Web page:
The point is not that there were many such instances; I soon came to understand that all of them were such, even though I could grasp and connect only a few. Any practised reader of Nabokov learns quickly that coincidence is little more than a silly Latinism.
The main themes of this series are, therefore, design and migration. Because of the peregrine manner of Nabokov's life the sheer number of places at which he lived defies credulity; and if a peregrine photographer adds to his list significant sites from Nabokov's books, he will find himself staring at an equivalent of Joyce's Dublin (splendidly photographed by Delaney, by the way), but sprawling over both hemispheres.
I did not visit them all; the red line was not to be crossed, and even the picture of Nabokov's mother's grave in Prague was taken for me by an obliging student. But the sights that have been captured are curiously attachable, sometimes almost miraculously so, and if one examines them in certain thematic arrangements (not necessarily chronological), one is taken by the selfsame sensation of sharp strong sadness blended with stoical vigor and spirited by a gentle smile that Nabokov's novels invariably produce.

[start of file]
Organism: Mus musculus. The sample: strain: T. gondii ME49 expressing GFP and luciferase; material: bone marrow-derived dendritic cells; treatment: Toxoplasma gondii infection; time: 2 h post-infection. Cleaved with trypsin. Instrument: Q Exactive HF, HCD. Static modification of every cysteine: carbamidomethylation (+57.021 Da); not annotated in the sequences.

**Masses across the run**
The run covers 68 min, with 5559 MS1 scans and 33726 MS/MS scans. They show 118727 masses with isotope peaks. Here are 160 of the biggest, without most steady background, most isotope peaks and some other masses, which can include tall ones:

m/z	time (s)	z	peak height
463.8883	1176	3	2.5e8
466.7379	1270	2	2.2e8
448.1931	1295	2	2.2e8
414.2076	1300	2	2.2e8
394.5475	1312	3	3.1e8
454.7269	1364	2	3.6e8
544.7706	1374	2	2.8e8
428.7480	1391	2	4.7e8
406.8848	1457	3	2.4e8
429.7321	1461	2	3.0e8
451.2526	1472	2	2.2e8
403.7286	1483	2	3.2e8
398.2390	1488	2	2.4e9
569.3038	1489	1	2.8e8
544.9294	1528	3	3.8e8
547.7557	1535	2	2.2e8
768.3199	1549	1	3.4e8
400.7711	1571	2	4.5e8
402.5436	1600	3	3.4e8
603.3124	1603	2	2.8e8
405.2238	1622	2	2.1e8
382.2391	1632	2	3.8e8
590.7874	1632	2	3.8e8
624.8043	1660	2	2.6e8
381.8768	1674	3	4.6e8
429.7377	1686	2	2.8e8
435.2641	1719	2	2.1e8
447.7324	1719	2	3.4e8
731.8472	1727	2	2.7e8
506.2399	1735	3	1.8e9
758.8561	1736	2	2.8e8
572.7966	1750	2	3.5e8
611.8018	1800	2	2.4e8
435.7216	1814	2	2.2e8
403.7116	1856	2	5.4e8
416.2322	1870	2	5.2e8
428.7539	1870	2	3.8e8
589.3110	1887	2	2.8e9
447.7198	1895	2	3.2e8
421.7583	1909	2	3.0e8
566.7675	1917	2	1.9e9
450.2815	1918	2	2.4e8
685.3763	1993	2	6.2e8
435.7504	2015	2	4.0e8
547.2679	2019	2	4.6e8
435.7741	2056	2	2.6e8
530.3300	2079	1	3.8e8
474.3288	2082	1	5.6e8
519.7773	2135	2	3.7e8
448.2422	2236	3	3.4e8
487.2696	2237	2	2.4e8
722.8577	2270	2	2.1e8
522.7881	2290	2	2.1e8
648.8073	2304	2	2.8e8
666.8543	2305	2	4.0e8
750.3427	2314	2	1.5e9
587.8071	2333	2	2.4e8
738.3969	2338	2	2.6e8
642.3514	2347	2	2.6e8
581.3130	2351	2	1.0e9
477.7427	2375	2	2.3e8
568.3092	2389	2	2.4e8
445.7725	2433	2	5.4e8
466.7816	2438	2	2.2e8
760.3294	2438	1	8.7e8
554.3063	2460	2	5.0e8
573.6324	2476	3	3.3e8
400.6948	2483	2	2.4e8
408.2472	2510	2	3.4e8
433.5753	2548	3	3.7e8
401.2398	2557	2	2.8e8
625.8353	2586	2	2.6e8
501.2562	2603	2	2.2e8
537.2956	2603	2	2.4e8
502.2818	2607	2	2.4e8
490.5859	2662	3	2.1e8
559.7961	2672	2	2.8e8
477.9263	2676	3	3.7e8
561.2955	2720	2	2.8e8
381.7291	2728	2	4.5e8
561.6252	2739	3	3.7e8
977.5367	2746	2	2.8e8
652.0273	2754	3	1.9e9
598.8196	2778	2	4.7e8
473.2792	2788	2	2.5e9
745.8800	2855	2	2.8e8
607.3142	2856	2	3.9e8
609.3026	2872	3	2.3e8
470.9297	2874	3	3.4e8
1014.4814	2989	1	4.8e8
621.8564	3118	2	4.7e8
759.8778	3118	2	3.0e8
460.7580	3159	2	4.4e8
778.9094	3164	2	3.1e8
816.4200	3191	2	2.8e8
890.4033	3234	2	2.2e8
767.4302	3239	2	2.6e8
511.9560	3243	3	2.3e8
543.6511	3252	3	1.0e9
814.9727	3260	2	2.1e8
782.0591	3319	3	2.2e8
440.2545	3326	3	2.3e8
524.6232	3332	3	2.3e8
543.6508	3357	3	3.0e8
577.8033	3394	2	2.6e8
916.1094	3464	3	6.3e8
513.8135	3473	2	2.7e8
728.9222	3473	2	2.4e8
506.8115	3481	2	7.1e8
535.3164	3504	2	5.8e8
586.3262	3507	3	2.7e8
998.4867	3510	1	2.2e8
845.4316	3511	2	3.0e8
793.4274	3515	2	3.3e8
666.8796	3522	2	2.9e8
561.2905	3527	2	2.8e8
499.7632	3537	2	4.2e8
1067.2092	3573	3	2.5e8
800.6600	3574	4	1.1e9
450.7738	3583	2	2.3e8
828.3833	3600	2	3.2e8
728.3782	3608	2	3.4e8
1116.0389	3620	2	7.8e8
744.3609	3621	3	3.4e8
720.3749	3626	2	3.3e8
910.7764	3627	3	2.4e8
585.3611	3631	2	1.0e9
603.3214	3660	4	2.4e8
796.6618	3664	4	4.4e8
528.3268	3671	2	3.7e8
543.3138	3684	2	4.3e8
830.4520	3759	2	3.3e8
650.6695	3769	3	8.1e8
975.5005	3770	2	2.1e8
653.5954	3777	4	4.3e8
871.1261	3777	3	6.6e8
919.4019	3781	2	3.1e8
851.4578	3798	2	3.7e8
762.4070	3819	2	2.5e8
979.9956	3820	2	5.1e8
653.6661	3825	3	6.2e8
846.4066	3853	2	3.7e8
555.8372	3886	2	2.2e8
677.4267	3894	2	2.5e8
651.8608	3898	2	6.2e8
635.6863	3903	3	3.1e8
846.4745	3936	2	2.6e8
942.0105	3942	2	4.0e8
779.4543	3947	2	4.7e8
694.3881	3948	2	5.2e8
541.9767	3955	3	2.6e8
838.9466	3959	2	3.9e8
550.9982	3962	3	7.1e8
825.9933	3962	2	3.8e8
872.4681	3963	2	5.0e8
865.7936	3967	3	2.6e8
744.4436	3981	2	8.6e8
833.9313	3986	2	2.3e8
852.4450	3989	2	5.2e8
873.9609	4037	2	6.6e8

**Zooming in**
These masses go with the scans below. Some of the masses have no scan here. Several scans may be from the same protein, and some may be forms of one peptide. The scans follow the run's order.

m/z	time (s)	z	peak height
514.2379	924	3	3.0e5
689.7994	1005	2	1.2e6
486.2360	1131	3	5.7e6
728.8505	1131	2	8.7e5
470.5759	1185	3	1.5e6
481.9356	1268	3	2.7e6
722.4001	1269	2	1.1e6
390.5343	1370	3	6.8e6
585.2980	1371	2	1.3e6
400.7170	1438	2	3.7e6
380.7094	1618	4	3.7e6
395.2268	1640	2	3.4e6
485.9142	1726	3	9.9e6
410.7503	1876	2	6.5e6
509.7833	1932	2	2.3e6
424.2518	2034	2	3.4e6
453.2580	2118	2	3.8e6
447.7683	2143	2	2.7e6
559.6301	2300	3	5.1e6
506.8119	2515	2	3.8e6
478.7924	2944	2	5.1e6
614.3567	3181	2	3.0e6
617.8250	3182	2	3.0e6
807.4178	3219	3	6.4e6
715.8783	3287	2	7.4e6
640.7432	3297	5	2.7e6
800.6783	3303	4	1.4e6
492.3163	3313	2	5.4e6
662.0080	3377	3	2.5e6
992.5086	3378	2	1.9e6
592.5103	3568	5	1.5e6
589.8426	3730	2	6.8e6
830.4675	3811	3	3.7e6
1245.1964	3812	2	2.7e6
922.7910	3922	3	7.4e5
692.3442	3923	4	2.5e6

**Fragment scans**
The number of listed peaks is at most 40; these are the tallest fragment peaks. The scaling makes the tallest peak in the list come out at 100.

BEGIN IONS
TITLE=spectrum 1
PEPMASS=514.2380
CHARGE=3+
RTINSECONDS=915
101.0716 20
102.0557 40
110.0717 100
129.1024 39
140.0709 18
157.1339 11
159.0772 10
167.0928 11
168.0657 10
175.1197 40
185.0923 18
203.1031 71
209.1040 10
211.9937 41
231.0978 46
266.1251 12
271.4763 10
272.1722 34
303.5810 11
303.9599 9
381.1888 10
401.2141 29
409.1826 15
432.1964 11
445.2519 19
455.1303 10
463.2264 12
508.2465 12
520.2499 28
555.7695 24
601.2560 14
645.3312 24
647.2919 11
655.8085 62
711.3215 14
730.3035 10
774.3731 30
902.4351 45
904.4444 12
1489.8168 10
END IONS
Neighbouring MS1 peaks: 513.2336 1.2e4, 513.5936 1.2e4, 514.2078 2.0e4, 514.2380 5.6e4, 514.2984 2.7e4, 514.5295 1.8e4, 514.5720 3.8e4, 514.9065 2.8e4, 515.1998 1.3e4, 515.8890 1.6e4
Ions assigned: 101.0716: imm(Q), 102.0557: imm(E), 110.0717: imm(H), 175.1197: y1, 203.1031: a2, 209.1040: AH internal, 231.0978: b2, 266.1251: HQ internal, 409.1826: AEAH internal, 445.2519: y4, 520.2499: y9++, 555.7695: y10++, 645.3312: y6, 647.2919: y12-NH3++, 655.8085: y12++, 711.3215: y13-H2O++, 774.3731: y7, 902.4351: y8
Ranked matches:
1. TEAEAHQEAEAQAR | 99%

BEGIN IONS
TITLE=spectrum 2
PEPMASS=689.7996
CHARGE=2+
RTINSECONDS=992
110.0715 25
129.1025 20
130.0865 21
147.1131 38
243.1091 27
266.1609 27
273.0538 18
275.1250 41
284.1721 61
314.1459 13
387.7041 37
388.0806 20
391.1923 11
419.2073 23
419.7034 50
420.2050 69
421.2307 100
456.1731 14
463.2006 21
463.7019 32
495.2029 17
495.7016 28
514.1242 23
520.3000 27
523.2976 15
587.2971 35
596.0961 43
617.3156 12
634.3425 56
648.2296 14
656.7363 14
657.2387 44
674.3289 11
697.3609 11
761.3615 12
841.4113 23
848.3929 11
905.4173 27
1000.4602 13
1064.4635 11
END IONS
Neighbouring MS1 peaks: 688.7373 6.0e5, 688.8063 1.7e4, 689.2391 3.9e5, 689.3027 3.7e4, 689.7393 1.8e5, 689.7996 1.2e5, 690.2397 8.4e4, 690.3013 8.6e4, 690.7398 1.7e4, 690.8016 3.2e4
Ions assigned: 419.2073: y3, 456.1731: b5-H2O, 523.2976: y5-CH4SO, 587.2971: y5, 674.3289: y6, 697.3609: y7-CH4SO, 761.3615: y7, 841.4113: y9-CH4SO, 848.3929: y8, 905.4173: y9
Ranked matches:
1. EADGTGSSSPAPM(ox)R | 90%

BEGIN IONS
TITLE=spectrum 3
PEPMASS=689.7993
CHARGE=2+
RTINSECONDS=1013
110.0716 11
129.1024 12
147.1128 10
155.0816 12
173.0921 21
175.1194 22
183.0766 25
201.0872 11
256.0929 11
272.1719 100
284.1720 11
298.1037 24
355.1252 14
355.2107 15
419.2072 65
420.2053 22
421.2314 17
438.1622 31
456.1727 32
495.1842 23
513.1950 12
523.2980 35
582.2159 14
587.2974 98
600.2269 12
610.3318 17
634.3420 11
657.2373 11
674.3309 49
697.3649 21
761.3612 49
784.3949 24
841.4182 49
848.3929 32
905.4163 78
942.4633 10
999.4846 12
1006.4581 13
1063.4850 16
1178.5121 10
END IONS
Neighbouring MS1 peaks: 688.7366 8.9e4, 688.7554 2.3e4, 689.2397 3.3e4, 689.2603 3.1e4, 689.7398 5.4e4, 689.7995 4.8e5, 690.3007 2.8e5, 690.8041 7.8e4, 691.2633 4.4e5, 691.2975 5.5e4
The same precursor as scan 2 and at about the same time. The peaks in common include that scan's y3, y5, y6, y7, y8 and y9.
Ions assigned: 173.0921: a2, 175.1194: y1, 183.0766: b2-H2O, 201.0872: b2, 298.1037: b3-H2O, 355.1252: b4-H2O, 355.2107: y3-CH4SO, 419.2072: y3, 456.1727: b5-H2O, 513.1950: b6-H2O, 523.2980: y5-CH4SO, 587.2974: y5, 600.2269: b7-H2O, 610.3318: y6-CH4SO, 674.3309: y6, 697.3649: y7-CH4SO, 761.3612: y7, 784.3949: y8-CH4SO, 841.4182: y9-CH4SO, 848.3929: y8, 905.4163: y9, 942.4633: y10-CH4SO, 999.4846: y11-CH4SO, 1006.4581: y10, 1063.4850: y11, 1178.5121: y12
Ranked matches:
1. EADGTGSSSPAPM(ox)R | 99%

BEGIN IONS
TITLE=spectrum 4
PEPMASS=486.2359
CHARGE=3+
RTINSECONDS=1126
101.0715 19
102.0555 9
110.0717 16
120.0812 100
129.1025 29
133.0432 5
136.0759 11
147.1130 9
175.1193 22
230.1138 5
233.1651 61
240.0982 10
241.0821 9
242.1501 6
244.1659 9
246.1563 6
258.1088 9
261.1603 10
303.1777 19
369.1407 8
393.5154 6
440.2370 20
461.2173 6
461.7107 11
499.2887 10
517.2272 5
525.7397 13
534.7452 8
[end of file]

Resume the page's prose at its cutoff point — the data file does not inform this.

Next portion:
1. The Graveyards (7 images)These photographs are all copyright © 1995 by Gennady Barabtarlo and are protected by standard copyright laws that prohibit reproduction without the expressed written consent of the photographer. Visitors to Zembla wishing to acquire any of the images published here should write to the photographer at firstname.lastname@example.org stating the image's title, number and desired size. Most images are available in either color or grayscale (although the two may not be identical), and they will be custom-made and signed by the photographer. Price list upon request.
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